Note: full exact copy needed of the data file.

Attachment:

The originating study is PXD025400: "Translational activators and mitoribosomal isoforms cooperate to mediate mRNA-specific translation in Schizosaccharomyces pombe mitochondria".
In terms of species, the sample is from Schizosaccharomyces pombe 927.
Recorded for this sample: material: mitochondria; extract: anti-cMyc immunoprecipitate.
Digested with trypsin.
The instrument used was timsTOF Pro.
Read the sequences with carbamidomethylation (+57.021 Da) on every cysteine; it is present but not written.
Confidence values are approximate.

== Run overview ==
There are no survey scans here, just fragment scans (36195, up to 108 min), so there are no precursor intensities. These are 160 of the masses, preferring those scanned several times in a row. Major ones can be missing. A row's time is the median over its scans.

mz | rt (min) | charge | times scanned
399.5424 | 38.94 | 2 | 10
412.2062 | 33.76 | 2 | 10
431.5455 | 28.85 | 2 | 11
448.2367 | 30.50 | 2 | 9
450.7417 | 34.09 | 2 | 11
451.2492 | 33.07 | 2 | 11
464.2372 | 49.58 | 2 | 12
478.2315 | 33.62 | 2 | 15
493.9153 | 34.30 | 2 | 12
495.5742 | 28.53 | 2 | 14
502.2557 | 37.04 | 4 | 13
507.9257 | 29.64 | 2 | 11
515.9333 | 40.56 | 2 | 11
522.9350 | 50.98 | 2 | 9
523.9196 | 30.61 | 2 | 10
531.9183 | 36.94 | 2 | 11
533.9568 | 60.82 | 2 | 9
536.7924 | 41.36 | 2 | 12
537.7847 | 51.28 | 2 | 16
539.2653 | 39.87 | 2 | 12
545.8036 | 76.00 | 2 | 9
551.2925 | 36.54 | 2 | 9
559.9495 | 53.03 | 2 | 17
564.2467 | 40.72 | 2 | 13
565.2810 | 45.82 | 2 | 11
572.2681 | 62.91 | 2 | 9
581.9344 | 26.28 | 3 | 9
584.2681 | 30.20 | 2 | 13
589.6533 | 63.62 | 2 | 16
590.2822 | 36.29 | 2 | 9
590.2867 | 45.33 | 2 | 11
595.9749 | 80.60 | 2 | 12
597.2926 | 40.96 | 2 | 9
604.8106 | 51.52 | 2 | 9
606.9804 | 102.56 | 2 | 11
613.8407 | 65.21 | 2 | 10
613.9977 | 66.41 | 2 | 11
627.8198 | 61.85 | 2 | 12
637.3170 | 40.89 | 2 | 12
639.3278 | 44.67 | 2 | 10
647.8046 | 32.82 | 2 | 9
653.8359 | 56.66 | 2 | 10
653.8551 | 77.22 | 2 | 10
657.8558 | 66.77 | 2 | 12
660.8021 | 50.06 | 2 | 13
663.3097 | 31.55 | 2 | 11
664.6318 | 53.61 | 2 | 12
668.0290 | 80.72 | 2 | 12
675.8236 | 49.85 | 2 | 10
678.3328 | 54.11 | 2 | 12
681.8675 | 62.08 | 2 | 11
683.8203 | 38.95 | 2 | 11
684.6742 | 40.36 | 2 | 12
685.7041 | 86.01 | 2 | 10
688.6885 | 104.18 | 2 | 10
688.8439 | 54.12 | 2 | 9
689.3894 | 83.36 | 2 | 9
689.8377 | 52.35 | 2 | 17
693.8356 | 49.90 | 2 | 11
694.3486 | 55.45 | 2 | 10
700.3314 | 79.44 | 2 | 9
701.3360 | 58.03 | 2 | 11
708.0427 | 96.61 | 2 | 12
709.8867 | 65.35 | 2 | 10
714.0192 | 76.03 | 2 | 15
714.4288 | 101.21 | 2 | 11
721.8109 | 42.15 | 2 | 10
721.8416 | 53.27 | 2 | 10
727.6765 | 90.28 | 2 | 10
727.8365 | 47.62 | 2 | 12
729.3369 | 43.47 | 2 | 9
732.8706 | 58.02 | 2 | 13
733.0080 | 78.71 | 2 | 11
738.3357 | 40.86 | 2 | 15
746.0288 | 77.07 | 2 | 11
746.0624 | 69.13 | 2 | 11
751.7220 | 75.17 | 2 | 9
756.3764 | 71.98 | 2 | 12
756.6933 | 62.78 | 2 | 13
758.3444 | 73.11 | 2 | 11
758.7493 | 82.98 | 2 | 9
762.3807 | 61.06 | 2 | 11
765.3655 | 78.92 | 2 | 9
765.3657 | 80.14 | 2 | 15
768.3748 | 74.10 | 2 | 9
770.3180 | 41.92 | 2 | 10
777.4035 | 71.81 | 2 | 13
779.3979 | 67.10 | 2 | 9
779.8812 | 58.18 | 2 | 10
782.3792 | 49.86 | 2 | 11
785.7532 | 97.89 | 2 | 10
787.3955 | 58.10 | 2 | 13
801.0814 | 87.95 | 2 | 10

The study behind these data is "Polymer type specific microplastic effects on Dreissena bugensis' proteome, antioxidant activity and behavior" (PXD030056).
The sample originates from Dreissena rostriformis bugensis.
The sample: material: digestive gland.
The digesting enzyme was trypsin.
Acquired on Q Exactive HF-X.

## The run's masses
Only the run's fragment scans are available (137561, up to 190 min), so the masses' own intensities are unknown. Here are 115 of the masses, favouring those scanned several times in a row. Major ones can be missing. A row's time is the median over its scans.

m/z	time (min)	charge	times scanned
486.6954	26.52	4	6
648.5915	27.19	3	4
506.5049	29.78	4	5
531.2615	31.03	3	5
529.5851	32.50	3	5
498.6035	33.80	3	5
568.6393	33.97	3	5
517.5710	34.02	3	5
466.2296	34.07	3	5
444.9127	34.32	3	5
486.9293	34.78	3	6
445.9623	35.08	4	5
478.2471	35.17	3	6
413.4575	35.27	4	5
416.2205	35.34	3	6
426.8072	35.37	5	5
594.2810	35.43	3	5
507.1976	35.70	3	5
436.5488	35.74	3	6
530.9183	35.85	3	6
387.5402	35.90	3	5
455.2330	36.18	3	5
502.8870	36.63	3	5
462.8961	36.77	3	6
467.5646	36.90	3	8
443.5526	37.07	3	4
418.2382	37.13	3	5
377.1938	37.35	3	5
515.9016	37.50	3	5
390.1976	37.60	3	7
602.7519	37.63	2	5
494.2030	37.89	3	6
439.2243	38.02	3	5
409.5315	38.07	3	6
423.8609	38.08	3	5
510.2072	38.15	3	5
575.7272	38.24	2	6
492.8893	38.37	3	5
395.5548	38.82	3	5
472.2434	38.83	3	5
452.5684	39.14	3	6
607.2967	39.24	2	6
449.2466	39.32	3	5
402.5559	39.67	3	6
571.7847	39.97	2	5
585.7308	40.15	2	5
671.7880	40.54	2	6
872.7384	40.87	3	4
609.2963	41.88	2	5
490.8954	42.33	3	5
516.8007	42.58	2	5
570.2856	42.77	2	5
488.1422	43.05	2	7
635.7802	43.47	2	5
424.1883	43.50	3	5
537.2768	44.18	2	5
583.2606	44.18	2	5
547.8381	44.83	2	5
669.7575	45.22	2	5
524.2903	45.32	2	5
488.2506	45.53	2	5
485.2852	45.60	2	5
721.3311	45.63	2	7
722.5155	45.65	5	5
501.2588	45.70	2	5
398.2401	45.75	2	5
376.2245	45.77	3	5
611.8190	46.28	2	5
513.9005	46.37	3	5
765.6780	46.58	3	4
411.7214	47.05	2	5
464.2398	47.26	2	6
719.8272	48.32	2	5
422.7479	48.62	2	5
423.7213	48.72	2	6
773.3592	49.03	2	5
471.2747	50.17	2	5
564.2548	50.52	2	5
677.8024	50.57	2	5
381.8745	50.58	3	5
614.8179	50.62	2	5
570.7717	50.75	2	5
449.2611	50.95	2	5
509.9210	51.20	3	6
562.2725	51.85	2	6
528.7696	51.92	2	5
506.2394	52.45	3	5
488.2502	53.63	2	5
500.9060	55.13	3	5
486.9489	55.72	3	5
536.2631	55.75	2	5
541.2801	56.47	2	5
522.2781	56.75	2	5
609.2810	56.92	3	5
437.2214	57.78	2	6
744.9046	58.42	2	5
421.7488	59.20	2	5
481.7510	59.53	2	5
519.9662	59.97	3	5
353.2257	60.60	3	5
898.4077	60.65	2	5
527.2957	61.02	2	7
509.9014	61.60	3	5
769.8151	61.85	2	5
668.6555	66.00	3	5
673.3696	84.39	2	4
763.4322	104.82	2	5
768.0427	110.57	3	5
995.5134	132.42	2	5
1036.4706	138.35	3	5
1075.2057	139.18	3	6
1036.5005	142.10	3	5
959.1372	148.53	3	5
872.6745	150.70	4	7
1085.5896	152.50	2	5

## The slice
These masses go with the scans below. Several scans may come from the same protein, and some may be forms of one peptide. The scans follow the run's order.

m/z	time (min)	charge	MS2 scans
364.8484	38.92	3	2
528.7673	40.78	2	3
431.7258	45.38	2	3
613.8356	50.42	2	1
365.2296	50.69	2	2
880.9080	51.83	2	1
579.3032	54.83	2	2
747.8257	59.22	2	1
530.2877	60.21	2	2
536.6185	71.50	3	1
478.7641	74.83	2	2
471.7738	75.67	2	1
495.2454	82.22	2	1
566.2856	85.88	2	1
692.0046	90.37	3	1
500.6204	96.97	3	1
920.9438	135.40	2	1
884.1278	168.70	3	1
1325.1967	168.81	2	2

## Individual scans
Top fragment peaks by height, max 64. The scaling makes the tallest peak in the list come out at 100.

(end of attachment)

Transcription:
The originating study is PXD025400: "Translational activators and mitoribosomal isoforms cooperate to mediate mRNA-specific translation in Schizosaccharomyces pombe mitochondria".
In terms of species, the sample is from Schizosaccharomyces pombe 927.
Recorded for this sample: material: mitochondria; extract: anti-cMyc immunoprecipitate.
Digested with trypsin.
The instrument used was timsTOF Pro.
Read the sequences with carbamidomethylation (+57.021 Da) on every cysteine; it is present but not written.
Confidence values are approximate.

== Run overview ==
There are no survey scans here, just fragment scans (36195, up to 108 min), so there are no precursor intensities. These are 160 of the masses, preferring those scanned several times in a row. Major ones can be missing. A row's time is the median over its scans.

mz | rt (min) | charge | times scanned
399.5424 | 38.94 | 2 | 10
412.2062 | 33.76 | 2 | 10
431.5455 | 28.85 | 2 | 11
448.2367 | 30.50 | 2 | 9
450.7417 | 34.09 | 2 | 11
451.2492 | 33.07 | 2 | 11
464.2372 | 49.58 | 2 | 12
478.2315 | 33.62 | 2 | 15
493.9153 | 34.30 | 2 | 12
495.5742 | 28.53 | 2 | 14
502.2557 | 37.04 | 4 | 13
507.9257 | 29.64 | 2 | 11
515.9333 | 40.56 | 2 | 11
522.9350 | 50.98 | 2 | 9
523.9196 | 30.61 | 2 | 10
531.9183 | 36.94 | 2 | 11
533.9568 | 60.82 | 2 | 9
536.7924 | 41.36 | 2 | 12
537.7847 | 51.28 | 2 | 16
539.2653 | 39.87 | 2 | 12
545.8036 | 76.00 | 2 | 9
551.2925 | 36.54 | 2 | 9
559.9495 | 53.03 | 2 | 17
564.2467 | 40.72 | 2 | 13
565.2810 | 45.82 | 2 | 11
572.2681 | 62.91 | 2 | 9
581.9344 | 26.28 | 3 | 9
584.2681 | 30.20 | 2 | 13
589.6533 | 63.62 | 2 | 16
590.2822 | 36.29 | 2 | 9
590.2867 | 45.33 | 2 | 11
595.9749 | 80.60 | 2 | 12
597.2926 | 40.96 | 2 | 9
604.8106 | 51.52 | 2 | 9
606.9804 | 102.56 | 2 | 11
613.8407 | 65.21 | 2 | 10
613.9977 | 66.41 | 2 | 11
627.8198 | 61.85 | 2 | 12
637.3170 | 40.89 | 2 | 12
639.3278 | 44.67 | 2 | 10
647.8046 | 32.82 | 2 | 9
653.8359 | 56.66 | 2 | 10
653.8551 | 77.22 | 2 | 10
657.8558 | 66.77 | 2 | 12
660.8021 | 50.06 | 2 | 13
663.3097 | 31.55 | 2 | 11
664.6318 | 53.61 | 2 | 12
668.0290 | 80.72 | 2 | 12
675.8236 | 49.85 | 2 | 10
678.3328 | 54.11 | 2 | 12
681.8675 | 62.08 | 2 | 11
683.8203 | 38.95 | 2 | 11
684.6742 | 40.36 | 2 | 12
685.7041 | 86.01 | 2 | 10
688.6885 | 104.18 | 2 | 10
688.8439 | 54.12 | 2 | 9
689.3894 | 83.36 | 2 | 9
689.8377 | 52.35 | 2 | 17
693.8356 | 49.90 | 2 | 11
694.3486 | 55.45 | 2 | 10
700.3314 | 79.44 | 2 | 9
701.3360 | 58.03 | 2 | 11
708.0427 | 96.61 | 2 | 12
709.8867 | 65.35 | 2 | 10
714.0192 | 76.03 | 2 | 15
714.4288 | 101.21 | 2 | 11
721.8109 | 42.15 | 2 | 10
721.8416 | 53.27 | 2 | 10
727.6765 | 90.28 | 2 | 10
727.8365 | 47.62 | 2 | 12
729.3369 | 43.47 | 2 | 9
732.8706 | 58.02 | 2 | 13
733.0080 | 78.71 | 2 | 11
738.3357 | 40.86 | 2 | 15
746.0288 | 77.07 | 2 | 11
746.0624 | 69.13 | 2 | 11
751.7220 | 75.17 | 2 | 9
756.3764 | 71.98 | 2 | 12
756.6933 | 62.78 | 2 | 13
758.3444 | 73.11 | 2 | 11
758.7493 | 82.98 | 2 | 9
762.3807 | 61.06 | 2 | 11
765.3655 | 78.92 | 2 | 9
765.3657 | 80.14 | 2 | 15
768.3748 | 74.10 | 2 | 9
770.3180 | 41.92 | 2 | 10
777.4035 | 71.81 | 2 | 13
779.3979 | 67.10 | 2 | 9
779.8812 | 58.18 | 2 | 10
782.3792 | 49.86 | 2 | 11
785.7532 | 97.89 | 2 | 10
787.3955 | 58.10 | 2 | 13
801.0814 | 87.95 | 2 | 10

The study behind these data is "Polymer type specific microplastic effects on Dreissena bugensis' proteome, antioxidant activity and behavior" (PXD030056).
The sample originates from Dreissena rostriformis bugensis.
The sample: material: digestive gland.
The digesting enzyme was trypsin.
Acquired on Q Exactive HF-X.

## The run's masses
Only the run's fragment scans are available (137561, up to 190 min), so the masses' own intensities are unknown. Here are 115 of the masses, favouring those scanned several times in a row. Major ones can be missing. A row's time is the median over its scans.

m/z	time (min)	charge	times scanned
486.6954	26.52	4	6
648.5915	27.19	3	4
506.5049	29.78	4	5
531.2615	31.03	3	5
529.5851	32.50	3	5
498.6035	33.80	3	5
568.6393	33.97	3	5
517.5710	34.02	3	5
466.2296	34.07	3	5
444.9127	34.32	3	5
486.9293	34.78	3	6
445.9623	35.08	4	5
478.2471	35.17	3	6
413.4575	35.27	4	5
416.2205	35.34	3	6
426.8072	35.37	5	5
594.2810	35.43	3	5
507.1976	35.70	3	5
436.5488	35.74	3	6
530.9183	35.85	3	6
387.5402	35.90	3	5
455.2330	36.18	3	5
502.8870	36.63	3	5
462.8961	36.77	3	6
467.5646	36.90	3	8
443.5526	37.07	3	4
418.2382	37.13	3	5
377.1938	37.35	3	5
515.9016	37.50	3	5
390.1976	37.60	3	7
602.7519	37.63	2	5
494.2030	37.89	3	6
439.2243	38.02	3	5
409.5315	38.07	3	6
423.8609	38.08	3	5
510.2072	38.15	3	5
575.7272	38.24	2	6
492.8893	38.37	3	5
395.5548	38.82	3	5
472.2434	38.83	3	5
452.5684	39.14	3	6
607.2967	39.24	2	6
449.2466	39.32	3	5
402.5559	39.67	3	6
571.7847	39.97	2	5
585.7308	40.15	2	5
671.7880	40.54	2	6
872.7384	40.87	3	4
609.2963	41.88	2	5
490.8954	42.33	3	5
516.8007	42.58	2	5
570.2856	42.77	2	5
488.1422	43.05	2	7
635.7802	43.47	2	5
424.1883	43.50	3	5
537.2768	44.18	2	5
583.2606	44.18	2	5
547.8381	44.83	2	5
669.7575	45.22	2	5
524.2903	45.32	2	5
488.2506	45.53	2	5
485.2852	45.60	2	5
721.3311	45.63	2	7
722.5155	45.65	5	5
501.2588	45.70	2	5
398.2401	45.75	2	5
376.2245	45.77	3	5
611.8190	46.28	2	5
513.9005	46.37	3	5
765.6780	46.58	3	4
411.7214	47.05	2	5
464.2398	47.26	2	6
719.8272	48.32	2	5
422.7479	48.62	2	5
423.7213	48.72	2	6
773.3592	49.03	2	5
471.2747	50.17	2	5
564.2548	50.52	2	5
677.8024	50.57	2	5
381.8745	50.58	3	5
614.8179	50.62	2	5
570.7717	50.75	2	5
449.2611	50.95	2	5
509.9210	51.20	3	6
562.2725	51.85	2	6
528.7696	51.92	2	5
506.2394	52.45	3	5
488.2502	53.63	2	5
500.9060	55.13	3	5
486.9489	55.72	3	5
536.2631	55.75	2	5
541.2801	56.47	2	5
522.2781	56.75	2	5
609.2810	56.92	3	5
437.2214	57.78	2	6
744.9046	58.42	2	5
421.7488	59.20	2	5
481.7510	59.53	2	5
519.9662	59.97	3	5
353.2257	60.60	3	5
898.4077	60.65	2	5
527.2957	61.02	2	7
509.9014	61.60	3	5
769.8151	61.85	2	5
668.6555	66.00	3	5
673.3696	84.39	2	4
763.4322	104.82	2	5
768.0427	110.57	3	5
995.5134	132.42	2	5
1036.4706	138.35	3	5
1075.2057	139.18	3	6
1036.5005	142.10	3	5
959.1372	148.53	3	5
872.6745	150.70	4	7
1085.5896	152.50	2	5

## The slice
These masses go with the scans below. Several scans may come from the same protein, and some may be forms of one peptide. The scans follow the run's order.

m/z	time (min)	charge	MS2 scans
364.8484	38.92	3	2
528.7673	40.78	2	3
431.7258	45.38	2	3
613.8356	50.42	2	1
365.2296	50.69	2	2
880.9080	51.83	2	1
579.3032	54.83	2	2
747.8257	59.22	2	1
530.2877	60.21	2	2
536.6185	71.50	3	1
478.7641	74.83	2	2
471.7738	75.67	2	1
495.2454	82.22	2	1
566.2856	85.88	2	1
692.0046	90.37	3	1
500.6204	96.97	3	1
920.9438	135.40	2	1
884.1278	168.70	3	1
1325.1967	168.81	2	2

## Individual scans
Top fragment peaks by height, max 64. The scaling makes the tallest peak in the list come out at 100.